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TIER Community Contributor Spotlight: Gabor Eszes

Nov 04, 2016, by Michael Zawacki
Tags: TIER, Trust & Identity, Trust and Identity in Education and Research

Gabor Eszes (Left) Gabor Eszes, Old Dominion University

Gabor Eszes, middleware applications developer at Old Dominion University (ODU), developed an interest in technical standards at an early age when he and his family were living in Hungary. The first English-language document he read was the HTML 4.01 specification. When he joined the ODU middleware team in 2012, one of his first efforts was to separate Old Dominion’s eight-year-old custom identity management system into leaner services, which was completed within a year. “We champion an API-first strategy for integration,” says Gabor, “which requires well-defined schemas and protocols to enable interoperation—goals consistent with those of TIER.”

This outlook has informed Gabor’s work on the TIER Data Schemas and APIs Working Group, where he advocates to adopt current best practices from across the industry, reduce ambiguity through a rich data model, and enable the group’s work to be a base for future standardization. “A good API has to balance ease of use with elegance of design,” he says. “We have a duty to craft APIs that will be used for their merits, and not because of a mandate.”

Gabor believes the APIs and schemas developed by the TIER Data Schemas and APIs Working Group will be the most recognizable deliverable of TIER from the perspective of an outsider to the higher education community, and will be a key determiner of success in promoting its initiatives. For his participation in the Entity Registry Working Group, Gabor brings extensive experience in having designed and implemented two identity management  systems, leveraging his background in drafting policy to advocate for the harmonization of definitions and practices—including business processes—between institutions.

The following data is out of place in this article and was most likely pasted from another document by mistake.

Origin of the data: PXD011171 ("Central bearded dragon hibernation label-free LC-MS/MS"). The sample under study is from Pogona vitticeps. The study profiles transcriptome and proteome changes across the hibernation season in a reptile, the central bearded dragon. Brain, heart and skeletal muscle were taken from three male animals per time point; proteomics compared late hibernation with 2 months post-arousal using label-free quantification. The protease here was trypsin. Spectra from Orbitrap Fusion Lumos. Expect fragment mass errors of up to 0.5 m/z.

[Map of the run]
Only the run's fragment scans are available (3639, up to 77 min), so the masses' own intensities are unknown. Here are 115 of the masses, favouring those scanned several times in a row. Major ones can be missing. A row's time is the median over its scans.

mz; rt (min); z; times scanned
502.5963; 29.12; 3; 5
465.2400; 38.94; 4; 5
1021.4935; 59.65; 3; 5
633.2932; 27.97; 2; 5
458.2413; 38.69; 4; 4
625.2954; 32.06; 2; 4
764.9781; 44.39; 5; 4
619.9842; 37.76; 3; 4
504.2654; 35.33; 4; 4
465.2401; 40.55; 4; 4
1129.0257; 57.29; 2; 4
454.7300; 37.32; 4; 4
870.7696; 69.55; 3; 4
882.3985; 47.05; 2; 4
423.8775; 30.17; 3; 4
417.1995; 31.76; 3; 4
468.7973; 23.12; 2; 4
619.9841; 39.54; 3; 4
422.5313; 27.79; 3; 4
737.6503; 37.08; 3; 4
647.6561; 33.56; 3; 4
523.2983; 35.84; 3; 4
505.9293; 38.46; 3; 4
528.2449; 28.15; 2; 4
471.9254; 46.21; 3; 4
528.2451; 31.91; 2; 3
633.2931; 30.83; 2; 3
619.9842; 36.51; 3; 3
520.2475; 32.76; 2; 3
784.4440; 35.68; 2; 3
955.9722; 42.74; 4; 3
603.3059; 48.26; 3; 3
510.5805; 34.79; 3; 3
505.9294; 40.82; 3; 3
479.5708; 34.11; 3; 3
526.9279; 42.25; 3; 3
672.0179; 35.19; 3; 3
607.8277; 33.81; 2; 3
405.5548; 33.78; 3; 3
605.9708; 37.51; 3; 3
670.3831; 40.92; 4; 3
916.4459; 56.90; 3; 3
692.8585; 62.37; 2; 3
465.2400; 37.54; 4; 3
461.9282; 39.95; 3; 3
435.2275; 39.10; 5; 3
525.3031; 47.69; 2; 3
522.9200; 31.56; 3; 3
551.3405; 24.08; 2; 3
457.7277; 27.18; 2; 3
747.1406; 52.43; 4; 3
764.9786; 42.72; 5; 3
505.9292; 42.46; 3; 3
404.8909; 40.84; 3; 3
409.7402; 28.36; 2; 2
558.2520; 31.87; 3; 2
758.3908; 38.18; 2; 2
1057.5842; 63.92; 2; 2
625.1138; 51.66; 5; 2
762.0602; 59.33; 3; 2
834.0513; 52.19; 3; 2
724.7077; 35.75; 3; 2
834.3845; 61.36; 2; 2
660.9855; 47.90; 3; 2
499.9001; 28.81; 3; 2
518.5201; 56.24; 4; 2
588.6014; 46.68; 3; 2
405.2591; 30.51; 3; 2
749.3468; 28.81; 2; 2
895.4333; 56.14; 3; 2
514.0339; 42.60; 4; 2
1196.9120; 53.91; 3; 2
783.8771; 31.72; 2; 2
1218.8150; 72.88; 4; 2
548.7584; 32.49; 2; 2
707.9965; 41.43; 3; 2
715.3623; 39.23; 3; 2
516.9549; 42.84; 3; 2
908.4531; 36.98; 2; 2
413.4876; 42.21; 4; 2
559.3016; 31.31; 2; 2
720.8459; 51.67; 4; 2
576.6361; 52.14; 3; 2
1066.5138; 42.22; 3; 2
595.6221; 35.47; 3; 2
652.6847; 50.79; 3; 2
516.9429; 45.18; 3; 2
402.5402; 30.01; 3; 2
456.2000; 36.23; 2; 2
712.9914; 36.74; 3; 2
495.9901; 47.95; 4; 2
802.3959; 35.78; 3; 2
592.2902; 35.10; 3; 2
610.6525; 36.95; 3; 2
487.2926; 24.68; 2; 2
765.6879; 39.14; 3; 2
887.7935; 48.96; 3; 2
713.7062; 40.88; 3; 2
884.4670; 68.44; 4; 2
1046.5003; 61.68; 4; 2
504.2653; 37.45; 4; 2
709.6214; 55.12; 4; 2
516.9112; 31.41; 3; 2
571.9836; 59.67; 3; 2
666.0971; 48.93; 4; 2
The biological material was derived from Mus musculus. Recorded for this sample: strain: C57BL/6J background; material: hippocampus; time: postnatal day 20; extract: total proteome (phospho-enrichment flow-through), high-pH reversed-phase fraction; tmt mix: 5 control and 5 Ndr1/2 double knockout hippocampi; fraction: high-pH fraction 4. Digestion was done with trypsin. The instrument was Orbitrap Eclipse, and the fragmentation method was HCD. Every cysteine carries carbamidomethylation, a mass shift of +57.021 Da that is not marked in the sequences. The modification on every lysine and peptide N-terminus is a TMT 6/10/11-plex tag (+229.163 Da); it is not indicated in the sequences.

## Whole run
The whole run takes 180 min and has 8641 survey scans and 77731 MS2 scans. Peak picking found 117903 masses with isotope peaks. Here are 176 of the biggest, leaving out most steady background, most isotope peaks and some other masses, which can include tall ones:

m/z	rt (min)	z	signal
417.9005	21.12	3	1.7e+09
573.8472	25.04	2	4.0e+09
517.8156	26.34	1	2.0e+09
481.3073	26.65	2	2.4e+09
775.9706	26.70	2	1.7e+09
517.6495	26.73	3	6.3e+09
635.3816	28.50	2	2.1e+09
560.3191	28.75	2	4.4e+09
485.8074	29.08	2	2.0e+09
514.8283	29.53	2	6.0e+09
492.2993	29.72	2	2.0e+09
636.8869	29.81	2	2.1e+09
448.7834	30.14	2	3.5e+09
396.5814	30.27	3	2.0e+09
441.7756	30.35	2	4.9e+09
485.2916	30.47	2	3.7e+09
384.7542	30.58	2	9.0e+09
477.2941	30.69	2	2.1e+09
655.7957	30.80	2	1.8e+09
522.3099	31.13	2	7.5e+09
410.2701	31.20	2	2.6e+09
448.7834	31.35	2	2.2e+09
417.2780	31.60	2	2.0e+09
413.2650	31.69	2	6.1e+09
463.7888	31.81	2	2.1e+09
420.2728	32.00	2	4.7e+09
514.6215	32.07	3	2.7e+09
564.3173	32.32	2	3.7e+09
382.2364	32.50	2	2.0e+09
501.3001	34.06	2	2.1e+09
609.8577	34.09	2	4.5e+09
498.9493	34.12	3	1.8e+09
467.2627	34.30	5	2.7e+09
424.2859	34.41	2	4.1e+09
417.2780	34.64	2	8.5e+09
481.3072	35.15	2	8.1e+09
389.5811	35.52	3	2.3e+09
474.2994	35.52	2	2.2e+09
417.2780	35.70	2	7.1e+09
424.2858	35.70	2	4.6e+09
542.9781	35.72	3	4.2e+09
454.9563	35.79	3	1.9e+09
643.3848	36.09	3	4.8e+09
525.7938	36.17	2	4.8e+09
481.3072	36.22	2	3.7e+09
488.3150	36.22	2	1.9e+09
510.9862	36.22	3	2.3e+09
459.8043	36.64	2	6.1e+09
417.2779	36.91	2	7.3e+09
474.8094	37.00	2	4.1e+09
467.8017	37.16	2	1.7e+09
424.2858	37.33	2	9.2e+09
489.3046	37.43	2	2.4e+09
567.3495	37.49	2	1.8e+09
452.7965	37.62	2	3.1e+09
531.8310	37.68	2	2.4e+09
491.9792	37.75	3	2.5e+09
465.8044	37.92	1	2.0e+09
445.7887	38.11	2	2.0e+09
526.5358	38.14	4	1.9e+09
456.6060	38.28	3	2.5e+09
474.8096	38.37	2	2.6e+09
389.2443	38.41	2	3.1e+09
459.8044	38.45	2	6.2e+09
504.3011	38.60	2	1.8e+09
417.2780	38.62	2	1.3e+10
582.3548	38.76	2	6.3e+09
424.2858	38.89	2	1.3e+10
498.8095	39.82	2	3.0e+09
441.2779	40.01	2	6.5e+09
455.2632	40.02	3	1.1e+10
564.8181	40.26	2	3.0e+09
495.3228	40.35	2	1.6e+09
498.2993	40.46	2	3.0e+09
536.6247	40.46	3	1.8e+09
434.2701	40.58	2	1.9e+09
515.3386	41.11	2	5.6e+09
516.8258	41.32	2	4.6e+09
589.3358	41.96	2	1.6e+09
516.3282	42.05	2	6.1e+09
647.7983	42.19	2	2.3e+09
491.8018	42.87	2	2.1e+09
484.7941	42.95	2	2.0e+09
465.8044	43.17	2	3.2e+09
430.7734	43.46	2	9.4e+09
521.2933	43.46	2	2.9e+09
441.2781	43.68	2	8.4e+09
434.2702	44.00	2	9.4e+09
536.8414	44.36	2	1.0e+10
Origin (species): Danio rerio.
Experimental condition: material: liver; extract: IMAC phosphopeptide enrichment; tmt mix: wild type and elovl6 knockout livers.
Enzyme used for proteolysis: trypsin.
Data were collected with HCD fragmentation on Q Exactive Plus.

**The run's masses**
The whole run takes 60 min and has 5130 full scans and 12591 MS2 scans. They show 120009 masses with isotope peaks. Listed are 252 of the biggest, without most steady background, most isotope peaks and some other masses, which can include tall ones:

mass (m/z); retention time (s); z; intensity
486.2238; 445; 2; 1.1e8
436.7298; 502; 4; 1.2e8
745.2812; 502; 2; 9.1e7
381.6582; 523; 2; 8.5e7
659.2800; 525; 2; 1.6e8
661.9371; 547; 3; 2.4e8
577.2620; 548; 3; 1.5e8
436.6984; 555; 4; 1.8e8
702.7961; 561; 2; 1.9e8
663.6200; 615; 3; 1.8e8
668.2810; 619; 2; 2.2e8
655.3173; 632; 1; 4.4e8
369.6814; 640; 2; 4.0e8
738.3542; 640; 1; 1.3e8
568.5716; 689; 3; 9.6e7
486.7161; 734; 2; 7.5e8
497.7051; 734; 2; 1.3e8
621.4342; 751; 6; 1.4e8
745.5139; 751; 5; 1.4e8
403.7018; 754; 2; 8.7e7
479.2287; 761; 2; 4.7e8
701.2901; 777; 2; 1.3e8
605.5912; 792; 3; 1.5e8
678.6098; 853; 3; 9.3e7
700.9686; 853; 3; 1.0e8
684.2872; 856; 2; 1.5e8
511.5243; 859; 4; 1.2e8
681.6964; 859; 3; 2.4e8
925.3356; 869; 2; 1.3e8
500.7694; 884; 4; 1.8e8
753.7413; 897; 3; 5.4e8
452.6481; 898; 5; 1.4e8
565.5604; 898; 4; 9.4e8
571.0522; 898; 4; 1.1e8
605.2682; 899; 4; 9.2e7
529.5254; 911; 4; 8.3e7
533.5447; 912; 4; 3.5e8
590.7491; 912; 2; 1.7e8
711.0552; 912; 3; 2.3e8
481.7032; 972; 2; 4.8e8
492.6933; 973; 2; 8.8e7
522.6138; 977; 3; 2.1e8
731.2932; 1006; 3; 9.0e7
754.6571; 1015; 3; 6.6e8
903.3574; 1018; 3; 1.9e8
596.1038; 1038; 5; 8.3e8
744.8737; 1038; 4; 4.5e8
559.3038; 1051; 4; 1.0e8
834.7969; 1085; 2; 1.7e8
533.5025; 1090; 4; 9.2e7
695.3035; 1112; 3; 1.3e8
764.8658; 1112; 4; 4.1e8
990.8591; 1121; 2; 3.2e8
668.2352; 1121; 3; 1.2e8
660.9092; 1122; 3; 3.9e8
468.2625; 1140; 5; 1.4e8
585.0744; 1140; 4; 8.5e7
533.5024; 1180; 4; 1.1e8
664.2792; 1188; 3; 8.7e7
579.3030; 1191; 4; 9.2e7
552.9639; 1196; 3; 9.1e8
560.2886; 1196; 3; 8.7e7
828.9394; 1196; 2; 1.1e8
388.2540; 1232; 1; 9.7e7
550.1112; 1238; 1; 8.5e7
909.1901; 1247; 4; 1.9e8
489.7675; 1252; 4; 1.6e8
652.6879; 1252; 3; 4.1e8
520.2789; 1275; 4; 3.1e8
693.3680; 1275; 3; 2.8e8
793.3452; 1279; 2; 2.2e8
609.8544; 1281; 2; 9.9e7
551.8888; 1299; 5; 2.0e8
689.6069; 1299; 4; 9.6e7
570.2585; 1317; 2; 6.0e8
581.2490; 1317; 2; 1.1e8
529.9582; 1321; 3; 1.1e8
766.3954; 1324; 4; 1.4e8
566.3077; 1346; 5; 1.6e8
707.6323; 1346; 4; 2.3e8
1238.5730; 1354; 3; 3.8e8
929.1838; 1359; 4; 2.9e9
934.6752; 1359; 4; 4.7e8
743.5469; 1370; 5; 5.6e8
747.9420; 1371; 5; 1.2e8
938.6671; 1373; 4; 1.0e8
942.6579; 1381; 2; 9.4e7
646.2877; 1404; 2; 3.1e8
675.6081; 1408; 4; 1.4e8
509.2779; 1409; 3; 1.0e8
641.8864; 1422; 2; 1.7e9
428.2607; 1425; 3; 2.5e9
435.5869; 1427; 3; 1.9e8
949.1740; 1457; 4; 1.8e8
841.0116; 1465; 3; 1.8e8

With his participation in the TIER Packaging Working Group, Gabor aims to ensure that TIER's software delivery is useful for a wide range of campuses, from those who are looking for turn-key solutions, to those who have large amounts of custom-made software, and those who only seek to deploy parts of TIER. “This is of particular importance to us,” Gabor states, “as TIER can bring about the next wave of schools to adopt identity and access management (IAM) best practices, while other schools, like Old Dominion, are looking at adopting TIER incrementally.”

Gabor’s work is influenced by his belief that the higher education community is a thought leader in the industry. He sees TIER as a unique opportunity for the community to come together and advance the state-of-the-art. “TIER brings together the best minds in academia, research and IT,” Gabor says. “The work that we produce—whether it's guidance, software, schemas or documentation—will define the landscape of identity and access management in higher education for the foreseeable future. By joining forces, we can represent the interests of higher education to vendors in industry and standards-setting organizations, and ensure that our innovations are useful for the wider IAM community.”